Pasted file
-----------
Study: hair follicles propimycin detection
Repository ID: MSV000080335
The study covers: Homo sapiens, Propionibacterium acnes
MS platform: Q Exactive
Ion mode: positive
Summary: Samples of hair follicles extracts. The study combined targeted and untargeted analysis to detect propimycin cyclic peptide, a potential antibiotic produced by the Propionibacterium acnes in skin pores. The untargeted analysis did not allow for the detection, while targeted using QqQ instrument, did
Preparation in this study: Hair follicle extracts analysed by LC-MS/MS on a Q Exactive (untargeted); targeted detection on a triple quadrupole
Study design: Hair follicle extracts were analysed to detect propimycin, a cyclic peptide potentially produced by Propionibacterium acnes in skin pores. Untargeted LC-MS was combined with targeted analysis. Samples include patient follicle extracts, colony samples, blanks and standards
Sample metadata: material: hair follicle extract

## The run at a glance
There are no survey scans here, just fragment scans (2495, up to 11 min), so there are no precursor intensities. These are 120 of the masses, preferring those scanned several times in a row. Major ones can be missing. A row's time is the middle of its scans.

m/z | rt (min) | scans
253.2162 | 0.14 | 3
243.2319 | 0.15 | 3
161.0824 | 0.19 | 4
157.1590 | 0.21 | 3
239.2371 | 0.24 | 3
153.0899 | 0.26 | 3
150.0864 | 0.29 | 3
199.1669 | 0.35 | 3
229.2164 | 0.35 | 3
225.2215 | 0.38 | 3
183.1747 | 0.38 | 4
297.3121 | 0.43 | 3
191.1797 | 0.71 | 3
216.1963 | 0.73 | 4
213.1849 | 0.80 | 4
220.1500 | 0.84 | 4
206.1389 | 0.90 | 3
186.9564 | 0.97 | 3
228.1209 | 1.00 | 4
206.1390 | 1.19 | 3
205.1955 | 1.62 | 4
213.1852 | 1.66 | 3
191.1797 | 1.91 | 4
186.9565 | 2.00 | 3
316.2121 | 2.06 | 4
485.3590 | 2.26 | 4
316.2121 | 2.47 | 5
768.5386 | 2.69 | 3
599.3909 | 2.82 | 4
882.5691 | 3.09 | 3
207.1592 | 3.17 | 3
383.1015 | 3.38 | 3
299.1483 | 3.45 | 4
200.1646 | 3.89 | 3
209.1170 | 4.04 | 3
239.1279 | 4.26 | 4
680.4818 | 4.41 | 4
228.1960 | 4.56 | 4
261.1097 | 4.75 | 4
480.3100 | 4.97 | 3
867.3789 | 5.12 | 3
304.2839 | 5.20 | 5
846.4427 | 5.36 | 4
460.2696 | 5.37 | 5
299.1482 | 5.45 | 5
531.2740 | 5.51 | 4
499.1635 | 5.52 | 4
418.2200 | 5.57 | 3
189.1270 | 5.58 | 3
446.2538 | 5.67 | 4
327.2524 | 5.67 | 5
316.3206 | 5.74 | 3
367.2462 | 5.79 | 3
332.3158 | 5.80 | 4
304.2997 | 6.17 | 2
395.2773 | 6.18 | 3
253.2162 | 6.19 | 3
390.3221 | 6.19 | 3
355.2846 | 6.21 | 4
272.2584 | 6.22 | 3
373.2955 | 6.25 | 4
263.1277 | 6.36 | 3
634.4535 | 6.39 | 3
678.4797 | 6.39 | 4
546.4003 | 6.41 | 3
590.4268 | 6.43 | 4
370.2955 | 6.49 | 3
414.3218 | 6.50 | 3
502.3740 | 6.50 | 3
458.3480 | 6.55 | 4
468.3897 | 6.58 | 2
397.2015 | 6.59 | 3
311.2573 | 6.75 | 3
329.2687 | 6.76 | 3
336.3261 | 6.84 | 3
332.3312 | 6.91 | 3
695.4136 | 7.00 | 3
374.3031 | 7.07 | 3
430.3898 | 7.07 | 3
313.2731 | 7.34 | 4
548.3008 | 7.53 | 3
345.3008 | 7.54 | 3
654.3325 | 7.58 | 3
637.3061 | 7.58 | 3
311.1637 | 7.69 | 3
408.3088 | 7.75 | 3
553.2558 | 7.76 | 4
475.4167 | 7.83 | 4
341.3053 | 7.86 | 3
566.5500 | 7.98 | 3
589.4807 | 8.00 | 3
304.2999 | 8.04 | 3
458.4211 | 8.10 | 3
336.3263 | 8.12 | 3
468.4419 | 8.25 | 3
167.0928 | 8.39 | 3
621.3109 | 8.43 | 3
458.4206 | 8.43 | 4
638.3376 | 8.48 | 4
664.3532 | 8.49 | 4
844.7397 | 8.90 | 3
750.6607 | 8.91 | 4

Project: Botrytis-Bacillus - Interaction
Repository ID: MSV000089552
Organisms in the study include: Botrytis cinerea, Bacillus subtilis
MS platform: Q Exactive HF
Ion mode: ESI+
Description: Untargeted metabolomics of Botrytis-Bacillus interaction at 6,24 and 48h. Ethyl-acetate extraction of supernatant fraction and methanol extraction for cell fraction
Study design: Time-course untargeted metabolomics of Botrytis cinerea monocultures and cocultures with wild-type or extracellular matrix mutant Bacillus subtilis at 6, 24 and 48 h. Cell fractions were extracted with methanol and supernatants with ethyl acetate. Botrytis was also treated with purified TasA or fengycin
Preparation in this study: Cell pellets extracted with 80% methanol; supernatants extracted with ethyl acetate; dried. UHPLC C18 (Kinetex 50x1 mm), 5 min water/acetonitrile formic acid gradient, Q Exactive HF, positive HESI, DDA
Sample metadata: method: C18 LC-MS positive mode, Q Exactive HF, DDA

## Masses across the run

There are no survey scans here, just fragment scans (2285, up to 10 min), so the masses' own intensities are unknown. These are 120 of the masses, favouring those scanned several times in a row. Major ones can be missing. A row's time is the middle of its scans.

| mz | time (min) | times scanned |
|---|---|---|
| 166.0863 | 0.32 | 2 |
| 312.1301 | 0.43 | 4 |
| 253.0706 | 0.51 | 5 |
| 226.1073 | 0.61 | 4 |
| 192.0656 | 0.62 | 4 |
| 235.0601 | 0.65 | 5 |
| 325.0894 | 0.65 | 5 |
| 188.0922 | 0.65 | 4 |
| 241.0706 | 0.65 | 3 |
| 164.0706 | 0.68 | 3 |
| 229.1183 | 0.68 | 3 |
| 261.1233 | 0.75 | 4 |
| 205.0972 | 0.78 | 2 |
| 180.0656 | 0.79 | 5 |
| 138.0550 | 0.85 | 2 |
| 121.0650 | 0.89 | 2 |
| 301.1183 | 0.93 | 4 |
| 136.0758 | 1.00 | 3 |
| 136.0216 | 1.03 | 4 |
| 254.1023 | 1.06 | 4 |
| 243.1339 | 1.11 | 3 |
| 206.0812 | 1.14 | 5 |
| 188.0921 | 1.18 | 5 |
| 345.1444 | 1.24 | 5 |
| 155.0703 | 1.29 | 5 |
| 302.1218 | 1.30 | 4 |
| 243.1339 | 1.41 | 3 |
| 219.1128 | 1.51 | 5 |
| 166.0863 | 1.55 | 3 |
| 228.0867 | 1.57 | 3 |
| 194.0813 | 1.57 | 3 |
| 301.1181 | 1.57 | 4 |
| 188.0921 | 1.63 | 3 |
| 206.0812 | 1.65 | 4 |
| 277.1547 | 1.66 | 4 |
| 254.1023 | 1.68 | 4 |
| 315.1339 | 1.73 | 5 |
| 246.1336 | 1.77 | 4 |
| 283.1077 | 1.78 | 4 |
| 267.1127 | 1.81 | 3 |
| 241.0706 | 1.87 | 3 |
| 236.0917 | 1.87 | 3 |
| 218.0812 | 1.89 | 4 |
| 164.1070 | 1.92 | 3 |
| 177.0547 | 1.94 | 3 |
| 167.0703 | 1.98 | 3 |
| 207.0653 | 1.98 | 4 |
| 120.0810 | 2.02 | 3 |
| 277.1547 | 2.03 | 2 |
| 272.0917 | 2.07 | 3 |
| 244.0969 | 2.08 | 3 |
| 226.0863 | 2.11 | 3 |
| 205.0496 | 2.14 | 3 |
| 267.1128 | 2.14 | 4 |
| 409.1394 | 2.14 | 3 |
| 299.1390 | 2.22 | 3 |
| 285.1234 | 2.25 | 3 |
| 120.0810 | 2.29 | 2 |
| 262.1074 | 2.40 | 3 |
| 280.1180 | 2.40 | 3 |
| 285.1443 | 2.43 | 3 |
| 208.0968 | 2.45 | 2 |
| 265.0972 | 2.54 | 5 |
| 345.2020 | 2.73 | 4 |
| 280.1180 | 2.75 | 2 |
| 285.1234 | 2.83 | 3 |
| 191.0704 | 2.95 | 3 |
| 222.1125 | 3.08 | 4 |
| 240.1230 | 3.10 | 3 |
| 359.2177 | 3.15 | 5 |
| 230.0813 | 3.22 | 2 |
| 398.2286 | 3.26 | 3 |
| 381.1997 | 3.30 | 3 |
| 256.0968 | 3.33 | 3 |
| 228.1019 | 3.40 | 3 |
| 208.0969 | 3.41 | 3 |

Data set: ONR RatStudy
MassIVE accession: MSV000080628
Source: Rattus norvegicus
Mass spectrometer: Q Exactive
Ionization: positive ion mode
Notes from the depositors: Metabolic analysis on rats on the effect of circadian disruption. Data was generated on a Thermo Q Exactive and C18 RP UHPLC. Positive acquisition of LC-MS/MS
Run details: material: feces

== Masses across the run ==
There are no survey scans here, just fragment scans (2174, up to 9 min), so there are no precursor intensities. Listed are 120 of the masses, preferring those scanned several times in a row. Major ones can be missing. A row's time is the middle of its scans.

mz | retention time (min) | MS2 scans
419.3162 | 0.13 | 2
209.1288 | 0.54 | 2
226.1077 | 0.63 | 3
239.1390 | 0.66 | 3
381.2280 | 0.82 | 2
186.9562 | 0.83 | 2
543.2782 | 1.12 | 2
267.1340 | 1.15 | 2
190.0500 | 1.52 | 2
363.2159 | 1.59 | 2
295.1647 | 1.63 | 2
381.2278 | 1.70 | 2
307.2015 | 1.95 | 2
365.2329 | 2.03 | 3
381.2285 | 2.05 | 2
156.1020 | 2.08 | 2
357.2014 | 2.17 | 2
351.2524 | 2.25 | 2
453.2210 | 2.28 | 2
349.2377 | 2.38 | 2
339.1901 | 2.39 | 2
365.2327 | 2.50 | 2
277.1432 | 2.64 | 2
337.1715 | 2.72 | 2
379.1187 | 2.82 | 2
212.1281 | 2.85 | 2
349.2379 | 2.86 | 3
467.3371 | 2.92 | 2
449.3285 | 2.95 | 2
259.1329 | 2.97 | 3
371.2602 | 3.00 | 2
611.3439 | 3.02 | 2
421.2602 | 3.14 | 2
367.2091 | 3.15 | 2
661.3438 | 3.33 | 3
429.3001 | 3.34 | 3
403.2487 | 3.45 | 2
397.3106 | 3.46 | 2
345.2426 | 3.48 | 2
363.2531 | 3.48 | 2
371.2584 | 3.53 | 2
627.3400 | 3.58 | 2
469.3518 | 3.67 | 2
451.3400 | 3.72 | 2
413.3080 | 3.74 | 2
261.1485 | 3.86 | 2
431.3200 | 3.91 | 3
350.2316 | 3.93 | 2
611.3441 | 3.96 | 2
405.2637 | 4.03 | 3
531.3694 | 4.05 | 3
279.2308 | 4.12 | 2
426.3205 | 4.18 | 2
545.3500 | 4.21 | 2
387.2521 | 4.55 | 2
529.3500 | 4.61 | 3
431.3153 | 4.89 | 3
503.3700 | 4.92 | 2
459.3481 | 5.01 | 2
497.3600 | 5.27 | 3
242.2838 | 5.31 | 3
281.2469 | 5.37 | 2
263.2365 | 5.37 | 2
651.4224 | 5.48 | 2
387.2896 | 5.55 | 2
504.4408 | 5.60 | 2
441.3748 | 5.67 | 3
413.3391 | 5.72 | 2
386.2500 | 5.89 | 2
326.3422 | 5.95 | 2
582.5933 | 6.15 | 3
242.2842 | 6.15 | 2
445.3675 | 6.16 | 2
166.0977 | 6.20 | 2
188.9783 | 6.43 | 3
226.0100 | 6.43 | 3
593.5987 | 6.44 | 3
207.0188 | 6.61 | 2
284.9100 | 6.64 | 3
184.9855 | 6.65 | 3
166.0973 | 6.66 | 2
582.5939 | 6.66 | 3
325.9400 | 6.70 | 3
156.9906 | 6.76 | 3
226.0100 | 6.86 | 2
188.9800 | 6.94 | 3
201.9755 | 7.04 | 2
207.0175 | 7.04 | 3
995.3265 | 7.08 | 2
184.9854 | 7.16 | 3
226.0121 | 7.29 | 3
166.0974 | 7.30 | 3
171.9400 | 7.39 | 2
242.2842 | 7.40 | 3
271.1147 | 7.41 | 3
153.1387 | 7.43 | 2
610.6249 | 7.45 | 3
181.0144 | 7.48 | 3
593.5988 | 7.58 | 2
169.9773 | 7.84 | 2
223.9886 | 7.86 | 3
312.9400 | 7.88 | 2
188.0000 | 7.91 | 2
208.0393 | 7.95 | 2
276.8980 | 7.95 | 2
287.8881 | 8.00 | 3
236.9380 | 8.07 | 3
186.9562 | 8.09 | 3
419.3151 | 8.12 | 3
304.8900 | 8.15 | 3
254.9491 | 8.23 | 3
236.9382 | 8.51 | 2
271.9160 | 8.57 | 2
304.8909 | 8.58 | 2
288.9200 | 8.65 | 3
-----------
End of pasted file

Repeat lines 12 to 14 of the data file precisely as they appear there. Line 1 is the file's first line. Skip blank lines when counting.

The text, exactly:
m/z | rt (min) | scans
253.2162 | 0.14 | 3
243.2319 | 0.15 | 3